Saturday, February 6, 2010

Memories, Friends and Ketchup

  Over the past few weeks I've been reading through The Virginia Housewife by Mary Randolph.  I bought a facsimile of it  in P-Town in 2008 while I was shopping with Kalvin of San Fransisco, from Hello Waffles fame. Kalvin was in P-Town for a Bear convention and I wanted to meet him.  I'd  communicated with him for over a year, but never met him.  So I popped down to P-Town, had lunch with him and then we went shopping.

  Since that time I've perused it many times imagining the dishes.  It may be my favorite, post colonial American cookbook.  It was originally published in 1824 and came about after Ms. Randolph's fortunes were diminished.  She was a well known for giving the best dinner parties before she lost her money, and afterwards ran a boarding house, which only sharpened her cooking savvy.  So what's a gal to do when she's down and out?  Collect her recipes and publish them.   This is similar to how The Joy of Cooking came in to being.  Do I see a pattern?

  The first recipe I tried from The Virginia Housewife was Walnut Ketchup.  We have a Black Walnut tree and it just seemed like fate.  I had just bought the book when the walnut tree just sprouted young tender green walnuts.  Just what was required.  Also, it sounded unusual and I really was curious about the taste.  And how did they taste?  Young walnuts, that were soaked in brine, taste like lime.  I was surprised.  The finished product, the Walnut Ketchup, was closer in flavor to Worcestershire sauce.  I will make it again, when I don't forget to harvest the young walnuts.  Maybe this summer.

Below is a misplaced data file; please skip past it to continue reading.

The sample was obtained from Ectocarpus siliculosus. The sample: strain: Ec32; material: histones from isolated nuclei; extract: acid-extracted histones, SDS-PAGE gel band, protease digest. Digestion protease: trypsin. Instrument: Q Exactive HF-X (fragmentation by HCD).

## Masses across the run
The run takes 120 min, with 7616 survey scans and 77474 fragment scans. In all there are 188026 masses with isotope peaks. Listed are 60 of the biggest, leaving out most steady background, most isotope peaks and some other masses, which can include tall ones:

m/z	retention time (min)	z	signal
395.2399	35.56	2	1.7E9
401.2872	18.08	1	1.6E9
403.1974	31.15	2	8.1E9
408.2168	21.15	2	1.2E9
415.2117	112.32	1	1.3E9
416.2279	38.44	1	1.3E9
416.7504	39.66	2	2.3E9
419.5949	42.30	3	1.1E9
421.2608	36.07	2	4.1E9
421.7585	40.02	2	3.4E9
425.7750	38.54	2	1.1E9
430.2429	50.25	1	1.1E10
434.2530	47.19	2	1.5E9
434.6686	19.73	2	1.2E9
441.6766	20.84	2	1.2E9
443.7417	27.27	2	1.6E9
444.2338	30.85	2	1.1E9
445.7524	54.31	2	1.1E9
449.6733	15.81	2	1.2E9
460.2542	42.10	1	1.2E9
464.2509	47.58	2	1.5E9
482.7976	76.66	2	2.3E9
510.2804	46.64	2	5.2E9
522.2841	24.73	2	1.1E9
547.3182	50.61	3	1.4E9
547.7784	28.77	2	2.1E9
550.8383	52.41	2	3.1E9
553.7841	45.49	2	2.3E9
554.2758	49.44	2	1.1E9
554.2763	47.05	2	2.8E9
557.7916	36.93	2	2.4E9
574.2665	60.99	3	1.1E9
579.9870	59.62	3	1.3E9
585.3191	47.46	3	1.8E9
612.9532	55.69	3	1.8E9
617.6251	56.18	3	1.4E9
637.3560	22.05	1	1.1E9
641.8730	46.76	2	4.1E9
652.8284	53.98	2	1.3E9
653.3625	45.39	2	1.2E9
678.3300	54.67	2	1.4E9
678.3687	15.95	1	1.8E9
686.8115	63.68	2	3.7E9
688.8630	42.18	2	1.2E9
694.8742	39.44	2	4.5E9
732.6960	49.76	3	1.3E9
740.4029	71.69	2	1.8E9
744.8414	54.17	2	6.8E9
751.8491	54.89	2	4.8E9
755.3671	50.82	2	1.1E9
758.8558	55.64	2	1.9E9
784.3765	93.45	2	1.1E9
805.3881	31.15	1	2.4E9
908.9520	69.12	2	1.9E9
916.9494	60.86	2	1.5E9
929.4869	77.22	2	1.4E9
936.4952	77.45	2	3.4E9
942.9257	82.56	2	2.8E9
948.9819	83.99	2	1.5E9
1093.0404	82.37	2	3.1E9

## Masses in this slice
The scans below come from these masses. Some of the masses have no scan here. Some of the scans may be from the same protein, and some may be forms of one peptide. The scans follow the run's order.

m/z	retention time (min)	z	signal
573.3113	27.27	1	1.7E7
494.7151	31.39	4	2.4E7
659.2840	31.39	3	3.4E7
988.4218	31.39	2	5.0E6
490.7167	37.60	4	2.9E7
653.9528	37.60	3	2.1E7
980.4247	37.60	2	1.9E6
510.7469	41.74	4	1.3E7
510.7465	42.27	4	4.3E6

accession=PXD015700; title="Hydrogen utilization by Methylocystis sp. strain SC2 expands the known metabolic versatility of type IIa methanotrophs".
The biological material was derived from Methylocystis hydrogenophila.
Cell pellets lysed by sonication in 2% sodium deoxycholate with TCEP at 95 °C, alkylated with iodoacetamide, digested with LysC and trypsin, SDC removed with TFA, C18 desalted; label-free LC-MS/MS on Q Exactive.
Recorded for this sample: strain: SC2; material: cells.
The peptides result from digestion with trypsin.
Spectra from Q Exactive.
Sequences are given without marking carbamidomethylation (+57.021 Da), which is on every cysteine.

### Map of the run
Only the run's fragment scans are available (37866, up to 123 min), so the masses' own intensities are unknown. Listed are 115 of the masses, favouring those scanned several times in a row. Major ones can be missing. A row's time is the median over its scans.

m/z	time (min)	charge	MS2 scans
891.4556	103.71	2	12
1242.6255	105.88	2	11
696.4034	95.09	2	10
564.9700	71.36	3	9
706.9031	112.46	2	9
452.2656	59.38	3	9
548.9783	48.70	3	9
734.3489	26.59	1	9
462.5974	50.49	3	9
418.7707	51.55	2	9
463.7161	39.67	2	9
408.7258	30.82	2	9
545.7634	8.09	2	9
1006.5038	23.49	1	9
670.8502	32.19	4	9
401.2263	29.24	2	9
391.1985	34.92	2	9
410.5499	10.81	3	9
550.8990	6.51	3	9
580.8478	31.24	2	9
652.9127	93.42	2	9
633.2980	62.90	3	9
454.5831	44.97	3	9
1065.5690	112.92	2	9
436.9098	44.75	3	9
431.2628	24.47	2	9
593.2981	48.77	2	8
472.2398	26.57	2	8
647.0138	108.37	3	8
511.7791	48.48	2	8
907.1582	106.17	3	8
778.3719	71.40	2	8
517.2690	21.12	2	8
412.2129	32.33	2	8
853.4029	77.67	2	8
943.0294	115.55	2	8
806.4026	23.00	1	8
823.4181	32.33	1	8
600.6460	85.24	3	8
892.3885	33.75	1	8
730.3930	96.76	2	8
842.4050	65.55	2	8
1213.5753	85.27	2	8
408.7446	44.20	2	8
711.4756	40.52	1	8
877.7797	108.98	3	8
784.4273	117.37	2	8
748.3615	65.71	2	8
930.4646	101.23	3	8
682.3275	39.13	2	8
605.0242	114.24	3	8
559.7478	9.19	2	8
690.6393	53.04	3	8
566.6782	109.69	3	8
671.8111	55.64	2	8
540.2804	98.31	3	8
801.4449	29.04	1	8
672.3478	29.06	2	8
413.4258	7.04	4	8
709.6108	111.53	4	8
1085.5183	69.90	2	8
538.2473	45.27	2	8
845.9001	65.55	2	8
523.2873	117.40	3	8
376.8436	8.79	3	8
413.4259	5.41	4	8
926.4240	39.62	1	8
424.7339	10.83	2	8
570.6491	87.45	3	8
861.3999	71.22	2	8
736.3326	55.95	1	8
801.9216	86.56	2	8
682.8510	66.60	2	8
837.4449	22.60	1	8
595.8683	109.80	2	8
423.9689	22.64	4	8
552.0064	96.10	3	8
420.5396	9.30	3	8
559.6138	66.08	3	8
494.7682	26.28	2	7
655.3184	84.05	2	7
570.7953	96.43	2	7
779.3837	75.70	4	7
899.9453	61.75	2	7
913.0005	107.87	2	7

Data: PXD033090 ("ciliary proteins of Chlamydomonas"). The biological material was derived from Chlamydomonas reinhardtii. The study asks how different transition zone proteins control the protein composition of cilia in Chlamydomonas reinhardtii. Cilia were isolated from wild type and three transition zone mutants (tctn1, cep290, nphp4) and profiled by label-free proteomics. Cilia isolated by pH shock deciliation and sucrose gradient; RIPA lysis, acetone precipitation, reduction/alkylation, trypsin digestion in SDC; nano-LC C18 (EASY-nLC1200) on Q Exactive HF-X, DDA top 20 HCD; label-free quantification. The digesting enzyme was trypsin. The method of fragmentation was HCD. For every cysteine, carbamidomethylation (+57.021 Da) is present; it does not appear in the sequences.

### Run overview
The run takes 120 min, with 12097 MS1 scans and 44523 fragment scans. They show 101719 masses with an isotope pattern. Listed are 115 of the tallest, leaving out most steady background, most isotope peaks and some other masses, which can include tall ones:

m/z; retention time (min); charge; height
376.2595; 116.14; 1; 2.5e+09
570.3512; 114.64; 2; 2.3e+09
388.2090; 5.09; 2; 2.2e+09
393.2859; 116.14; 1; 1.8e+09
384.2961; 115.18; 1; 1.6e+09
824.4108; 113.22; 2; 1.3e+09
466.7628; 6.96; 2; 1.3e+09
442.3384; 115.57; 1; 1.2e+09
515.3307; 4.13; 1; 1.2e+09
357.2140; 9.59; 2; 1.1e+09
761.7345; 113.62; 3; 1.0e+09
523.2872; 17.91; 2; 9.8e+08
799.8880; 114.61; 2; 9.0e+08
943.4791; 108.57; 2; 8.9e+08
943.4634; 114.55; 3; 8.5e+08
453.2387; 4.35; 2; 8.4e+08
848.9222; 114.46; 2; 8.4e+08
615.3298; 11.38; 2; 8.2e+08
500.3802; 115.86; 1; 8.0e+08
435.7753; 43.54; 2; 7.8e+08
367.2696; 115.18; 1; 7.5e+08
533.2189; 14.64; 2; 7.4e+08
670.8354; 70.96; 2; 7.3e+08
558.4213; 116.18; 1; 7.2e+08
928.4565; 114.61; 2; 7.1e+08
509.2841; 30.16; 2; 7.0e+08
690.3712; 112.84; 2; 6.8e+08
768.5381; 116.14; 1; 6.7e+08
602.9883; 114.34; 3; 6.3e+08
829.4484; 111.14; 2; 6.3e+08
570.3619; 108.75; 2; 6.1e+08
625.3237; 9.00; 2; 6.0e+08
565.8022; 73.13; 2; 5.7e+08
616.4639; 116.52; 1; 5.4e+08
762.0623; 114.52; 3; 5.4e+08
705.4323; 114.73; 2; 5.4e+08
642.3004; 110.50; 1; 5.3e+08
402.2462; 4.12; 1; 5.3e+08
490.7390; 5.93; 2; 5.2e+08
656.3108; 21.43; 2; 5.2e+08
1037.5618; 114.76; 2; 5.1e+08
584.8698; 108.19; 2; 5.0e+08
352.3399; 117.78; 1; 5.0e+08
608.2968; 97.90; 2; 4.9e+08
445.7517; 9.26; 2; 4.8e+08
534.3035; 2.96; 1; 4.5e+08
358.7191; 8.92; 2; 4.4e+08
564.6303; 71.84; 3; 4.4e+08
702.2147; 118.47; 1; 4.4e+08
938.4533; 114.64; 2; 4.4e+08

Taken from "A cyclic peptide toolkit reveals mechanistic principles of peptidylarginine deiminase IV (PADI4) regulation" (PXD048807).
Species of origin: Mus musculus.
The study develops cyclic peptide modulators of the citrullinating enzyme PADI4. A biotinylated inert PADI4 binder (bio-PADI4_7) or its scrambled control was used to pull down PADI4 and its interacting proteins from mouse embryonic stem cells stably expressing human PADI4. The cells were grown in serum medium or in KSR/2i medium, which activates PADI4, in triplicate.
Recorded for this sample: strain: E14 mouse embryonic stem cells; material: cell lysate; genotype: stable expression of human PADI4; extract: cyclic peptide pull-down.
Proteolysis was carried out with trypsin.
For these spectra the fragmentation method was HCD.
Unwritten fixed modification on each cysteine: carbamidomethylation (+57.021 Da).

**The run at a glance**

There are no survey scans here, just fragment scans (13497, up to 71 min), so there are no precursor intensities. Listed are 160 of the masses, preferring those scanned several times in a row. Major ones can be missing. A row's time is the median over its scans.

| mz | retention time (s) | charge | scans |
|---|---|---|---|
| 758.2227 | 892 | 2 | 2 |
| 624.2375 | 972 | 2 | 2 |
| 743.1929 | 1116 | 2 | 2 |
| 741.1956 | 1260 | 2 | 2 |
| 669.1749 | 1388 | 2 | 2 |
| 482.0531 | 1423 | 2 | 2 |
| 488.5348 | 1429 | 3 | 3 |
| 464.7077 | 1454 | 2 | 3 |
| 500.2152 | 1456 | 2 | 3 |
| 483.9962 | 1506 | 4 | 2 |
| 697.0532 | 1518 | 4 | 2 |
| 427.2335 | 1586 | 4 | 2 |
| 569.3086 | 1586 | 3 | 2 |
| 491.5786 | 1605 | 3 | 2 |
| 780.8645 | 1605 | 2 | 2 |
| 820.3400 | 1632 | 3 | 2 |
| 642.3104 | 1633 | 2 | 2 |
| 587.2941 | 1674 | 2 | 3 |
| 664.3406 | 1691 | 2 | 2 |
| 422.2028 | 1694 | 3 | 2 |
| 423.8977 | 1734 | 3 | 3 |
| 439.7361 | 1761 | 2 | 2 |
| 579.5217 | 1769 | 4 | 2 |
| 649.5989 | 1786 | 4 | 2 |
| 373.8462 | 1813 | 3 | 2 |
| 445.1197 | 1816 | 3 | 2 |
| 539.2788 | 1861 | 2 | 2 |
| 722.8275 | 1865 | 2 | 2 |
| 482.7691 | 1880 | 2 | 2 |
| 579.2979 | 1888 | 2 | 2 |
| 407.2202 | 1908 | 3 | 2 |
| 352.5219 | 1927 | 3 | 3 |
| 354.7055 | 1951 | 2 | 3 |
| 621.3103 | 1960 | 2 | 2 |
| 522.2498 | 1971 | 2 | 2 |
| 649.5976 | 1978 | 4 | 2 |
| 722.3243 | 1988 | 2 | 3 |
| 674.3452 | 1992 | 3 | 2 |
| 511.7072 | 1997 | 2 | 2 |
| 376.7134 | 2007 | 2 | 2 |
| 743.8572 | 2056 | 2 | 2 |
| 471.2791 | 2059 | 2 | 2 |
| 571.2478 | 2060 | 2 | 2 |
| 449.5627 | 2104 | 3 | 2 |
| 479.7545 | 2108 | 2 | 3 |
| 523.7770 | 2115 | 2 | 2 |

Until that time, there are plenty of other ketchups and sauces to make.  Just the other day, while I was looking through the book and thinking of the Walnut Ketchup I made in 2008, I come across a recipe for Oyster Ketchup.  At first I thought it was kind of disgusting, but then I remembered that fish based sauces have been around a long time. The Romans had Garum, a type of fermented fish sauce.  Today, cooks use anchovies for flavor and the Asian cooks was all sorts of fish sauce, which can be purchased in the international food aisle in the grocery store.  So I decided that Oyster Ketchup might not be so bad.  Also the recipe was super easy to make.

Oyster Ketchup
8 oz Fresh Oysters or canned [I'll talk about this later.]
8 oz dry white wine 
2 T kosher salt
1 t ground mace
1 t cayenne pepper

1.  Put the ingredients, except the brandy,  in a blender and liquefy the oysters.
2.  Put into a pan and boil for 15-20 minutes, skimming off the scum.  Reduce to about 1 1/2 cups.
3.  Put into a 2 cup bottle and add 1/2 c of brandy, more or less.
4.  Keep in the refrigerator.  I've had mine for several weeks and is still fresh.

  That's my take on Mary's recipe.  I've made it twice.  The first time I used 8 oz. of  'fresh' oysters and the result was a thin, milky, tasty liquid.  The second time I used two 4 oz cans of oysters and the result was thick and green, but still tasty.

  Mary suggests that Oyster Ketchup is best used in white sauces.  So I made a white sauce with the oyster ketchup and served it with fish.  It was good.  It is hard to describe the flavor.  You can taste the oyster but together with the mace and cayenne pepper, you have a unique flavor.  Try it out and let me know what you think of it and how you use it.  I was talking with a friend of mine, Leila, and she thought it would be good cooked with olive oil and garlic and served over pasta.  I haven't tried that, but I think it is a good idea.

  Next time I may write about the Mushroom Ketchup I am making right now.